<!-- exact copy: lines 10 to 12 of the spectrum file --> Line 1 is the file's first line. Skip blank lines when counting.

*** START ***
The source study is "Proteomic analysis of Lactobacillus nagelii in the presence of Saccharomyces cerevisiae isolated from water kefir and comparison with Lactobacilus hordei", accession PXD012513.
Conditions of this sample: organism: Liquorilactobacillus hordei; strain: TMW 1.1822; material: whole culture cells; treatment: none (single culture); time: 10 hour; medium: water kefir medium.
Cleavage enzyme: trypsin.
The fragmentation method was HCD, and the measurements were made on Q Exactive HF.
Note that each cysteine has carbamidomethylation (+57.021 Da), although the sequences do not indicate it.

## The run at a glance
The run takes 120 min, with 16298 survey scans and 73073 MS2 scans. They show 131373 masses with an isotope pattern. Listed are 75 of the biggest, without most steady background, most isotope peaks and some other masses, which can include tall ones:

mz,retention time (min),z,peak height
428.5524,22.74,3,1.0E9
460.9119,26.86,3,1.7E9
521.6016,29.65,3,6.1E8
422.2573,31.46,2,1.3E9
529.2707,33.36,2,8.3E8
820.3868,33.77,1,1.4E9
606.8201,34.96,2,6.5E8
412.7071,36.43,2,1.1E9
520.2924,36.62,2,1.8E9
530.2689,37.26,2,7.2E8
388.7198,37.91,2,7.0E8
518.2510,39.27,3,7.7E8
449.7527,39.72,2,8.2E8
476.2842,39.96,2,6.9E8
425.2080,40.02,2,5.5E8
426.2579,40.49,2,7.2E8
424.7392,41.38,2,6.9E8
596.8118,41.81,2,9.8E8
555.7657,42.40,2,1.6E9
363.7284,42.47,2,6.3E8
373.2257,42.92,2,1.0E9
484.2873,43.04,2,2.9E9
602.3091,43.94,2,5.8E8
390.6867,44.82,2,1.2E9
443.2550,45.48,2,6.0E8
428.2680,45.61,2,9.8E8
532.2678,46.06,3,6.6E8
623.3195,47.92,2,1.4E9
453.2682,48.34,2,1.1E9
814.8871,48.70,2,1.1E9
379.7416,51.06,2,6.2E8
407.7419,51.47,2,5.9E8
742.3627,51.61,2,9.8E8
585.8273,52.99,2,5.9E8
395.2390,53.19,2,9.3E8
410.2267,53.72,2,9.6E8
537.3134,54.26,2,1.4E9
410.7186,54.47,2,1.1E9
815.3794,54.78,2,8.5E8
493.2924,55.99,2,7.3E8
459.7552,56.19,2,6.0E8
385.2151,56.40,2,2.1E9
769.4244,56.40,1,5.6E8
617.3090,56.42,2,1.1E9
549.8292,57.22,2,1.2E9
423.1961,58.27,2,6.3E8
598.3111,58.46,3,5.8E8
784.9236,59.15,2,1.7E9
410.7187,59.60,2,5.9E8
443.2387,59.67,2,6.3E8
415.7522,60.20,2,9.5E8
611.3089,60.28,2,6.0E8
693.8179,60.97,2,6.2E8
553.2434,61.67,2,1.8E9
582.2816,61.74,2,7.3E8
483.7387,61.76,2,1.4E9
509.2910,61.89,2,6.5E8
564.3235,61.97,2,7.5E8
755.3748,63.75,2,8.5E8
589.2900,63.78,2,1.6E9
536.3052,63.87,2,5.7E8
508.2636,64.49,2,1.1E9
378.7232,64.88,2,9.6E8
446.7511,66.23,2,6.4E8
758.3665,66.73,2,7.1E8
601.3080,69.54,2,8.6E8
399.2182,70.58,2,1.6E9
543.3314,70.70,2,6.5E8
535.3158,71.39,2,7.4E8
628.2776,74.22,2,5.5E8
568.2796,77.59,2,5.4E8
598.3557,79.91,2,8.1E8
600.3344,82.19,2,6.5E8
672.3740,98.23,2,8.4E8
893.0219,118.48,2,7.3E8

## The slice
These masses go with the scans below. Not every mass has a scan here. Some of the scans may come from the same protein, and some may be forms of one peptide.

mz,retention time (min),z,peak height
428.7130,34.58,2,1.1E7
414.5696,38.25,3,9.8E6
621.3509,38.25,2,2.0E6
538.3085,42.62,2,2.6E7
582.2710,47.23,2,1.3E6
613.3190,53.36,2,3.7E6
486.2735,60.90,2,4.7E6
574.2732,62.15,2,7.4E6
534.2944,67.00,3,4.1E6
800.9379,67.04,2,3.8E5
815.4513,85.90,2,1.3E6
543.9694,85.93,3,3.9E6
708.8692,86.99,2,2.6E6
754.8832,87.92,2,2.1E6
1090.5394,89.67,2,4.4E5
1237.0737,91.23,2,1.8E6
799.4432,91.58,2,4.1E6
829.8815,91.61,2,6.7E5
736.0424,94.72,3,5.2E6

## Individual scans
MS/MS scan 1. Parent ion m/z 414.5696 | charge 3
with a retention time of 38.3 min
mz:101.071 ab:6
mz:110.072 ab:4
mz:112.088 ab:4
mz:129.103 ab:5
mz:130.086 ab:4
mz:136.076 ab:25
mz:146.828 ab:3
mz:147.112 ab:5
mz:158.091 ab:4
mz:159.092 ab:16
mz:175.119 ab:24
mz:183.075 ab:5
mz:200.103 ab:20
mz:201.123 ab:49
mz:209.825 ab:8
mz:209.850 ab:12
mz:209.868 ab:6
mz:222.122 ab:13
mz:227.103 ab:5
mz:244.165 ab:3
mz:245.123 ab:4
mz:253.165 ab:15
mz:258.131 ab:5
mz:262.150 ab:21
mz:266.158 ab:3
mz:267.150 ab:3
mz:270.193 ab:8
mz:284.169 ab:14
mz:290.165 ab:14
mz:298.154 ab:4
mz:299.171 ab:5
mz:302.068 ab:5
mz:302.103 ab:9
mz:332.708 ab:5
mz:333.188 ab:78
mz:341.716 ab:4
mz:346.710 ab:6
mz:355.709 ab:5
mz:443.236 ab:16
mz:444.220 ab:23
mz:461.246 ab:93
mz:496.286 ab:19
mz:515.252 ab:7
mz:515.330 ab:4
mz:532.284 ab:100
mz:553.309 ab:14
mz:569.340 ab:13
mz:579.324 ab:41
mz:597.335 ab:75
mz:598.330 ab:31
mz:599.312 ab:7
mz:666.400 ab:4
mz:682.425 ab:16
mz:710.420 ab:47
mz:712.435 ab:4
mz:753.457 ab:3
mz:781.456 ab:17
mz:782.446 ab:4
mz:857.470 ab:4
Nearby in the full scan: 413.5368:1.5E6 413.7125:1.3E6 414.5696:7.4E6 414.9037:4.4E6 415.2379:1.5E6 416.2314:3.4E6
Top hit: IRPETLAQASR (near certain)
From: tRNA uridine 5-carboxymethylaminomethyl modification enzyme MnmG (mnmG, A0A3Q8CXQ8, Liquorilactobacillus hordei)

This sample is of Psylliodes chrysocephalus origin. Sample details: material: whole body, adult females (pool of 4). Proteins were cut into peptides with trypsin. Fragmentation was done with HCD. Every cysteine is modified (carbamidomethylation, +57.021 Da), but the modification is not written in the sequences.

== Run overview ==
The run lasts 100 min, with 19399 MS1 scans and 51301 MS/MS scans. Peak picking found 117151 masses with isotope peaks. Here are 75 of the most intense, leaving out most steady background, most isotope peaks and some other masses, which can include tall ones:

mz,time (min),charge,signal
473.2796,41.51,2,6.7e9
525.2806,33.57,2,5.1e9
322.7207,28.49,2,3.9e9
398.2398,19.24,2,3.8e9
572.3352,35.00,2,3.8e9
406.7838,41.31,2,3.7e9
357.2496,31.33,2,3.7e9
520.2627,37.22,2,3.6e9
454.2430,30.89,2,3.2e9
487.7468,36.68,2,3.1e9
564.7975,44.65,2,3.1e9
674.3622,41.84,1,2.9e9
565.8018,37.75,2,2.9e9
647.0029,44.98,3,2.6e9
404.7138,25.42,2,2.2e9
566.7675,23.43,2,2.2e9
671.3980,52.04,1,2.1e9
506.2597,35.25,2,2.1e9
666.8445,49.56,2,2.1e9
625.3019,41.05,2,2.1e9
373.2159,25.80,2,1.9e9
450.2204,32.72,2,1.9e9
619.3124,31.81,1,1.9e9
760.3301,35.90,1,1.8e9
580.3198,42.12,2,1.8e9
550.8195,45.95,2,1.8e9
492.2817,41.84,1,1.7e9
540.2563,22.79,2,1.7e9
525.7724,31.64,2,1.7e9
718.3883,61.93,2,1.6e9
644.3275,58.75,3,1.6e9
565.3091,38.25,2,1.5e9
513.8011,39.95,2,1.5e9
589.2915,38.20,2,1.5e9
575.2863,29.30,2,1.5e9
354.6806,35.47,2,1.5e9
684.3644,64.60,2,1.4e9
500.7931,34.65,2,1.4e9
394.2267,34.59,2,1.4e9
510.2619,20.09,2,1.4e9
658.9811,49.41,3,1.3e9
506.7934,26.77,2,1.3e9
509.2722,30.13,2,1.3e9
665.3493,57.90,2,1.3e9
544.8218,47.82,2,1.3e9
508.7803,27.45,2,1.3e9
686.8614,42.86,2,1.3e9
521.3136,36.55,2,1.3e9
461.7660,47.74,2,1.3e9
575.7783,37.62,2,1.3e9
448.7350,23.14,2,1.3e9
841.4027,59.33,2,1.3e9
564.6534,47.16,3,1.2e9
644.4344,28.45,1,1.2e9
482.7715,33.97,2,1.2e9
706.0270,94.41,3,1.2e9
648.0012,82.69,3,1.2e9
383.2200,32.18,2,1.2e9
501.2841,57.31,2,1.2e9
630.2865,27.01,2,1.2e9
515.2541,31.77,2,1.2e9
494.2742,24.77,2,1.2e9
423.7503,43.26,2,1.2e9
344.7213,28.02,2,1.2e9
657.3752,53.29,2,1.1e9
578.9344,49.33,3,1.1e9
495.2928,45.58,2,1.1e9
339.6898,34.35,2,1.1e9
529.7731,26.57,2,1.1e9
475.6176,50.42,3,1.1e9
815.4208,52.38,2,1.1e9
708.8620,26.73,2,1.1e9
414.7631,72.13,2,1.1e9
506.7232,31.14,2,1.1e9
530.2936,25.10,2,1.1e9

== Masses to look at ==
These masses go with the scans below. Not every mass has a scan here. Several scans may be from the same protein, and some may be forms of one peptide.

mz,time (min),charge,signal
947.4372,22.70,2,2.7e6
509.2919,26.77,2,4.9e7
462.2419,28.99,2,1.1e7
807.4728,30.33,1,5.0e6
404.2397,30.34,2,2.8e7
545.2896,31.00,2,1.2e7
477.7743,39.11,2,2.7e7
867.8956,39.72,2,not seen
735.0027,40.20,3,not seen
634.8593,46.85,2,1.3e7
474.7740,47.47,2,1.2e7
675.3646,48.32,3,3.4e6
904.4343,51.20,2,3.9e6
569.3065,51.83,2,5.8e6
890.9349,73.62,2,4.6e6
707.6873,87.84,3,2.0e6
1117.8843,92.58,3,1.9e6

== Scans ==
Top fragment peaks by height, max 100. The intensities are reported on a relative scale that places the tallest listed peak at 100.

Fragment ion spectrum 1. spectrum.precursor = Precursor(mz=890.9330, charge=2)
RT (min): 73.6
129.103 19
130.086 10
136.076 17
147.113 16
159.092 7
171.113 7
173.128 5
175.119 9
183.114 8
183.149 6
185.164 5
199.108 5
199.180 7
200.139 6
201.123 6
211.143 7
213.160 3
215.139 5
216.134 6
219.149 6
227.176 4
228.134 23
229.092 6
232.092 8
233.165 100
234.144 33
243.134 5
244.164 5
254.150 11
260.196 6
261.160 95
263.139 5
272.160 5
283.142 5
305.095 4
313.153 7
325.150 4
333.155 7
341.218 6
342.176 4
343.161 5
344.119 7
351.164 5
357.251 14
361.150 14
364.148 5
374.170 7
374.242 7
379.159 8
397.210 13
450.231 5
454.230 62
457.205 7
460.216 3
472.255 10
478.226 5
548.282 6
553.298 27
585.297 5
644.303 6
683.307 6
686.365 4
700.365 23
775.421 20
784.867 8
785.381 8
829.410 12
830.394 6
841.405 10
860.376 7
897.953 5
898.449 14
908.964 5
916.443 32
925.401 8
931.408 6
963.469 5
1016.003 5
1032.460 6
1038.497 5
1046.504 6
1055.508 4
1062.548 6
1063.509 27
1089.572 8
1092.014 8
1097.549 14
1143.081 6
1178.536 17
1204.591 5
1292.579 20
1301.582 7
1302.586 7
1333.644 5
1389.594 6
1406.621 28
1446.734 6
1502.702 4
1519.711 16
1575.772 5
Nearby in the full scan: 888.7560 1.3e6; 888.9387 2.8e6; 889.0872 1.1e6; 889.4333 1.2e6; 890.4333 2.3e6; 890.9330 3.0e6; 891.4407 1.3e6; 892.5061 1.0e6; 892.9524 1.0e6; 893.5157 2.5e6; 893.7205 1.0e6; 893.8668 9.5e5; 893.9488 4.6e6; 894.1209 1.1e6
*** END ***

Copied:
460.9119,26.86,3,1.7E9
521.6016,29.65,3,6.1E8
422.2573,31.46,2,1.3E9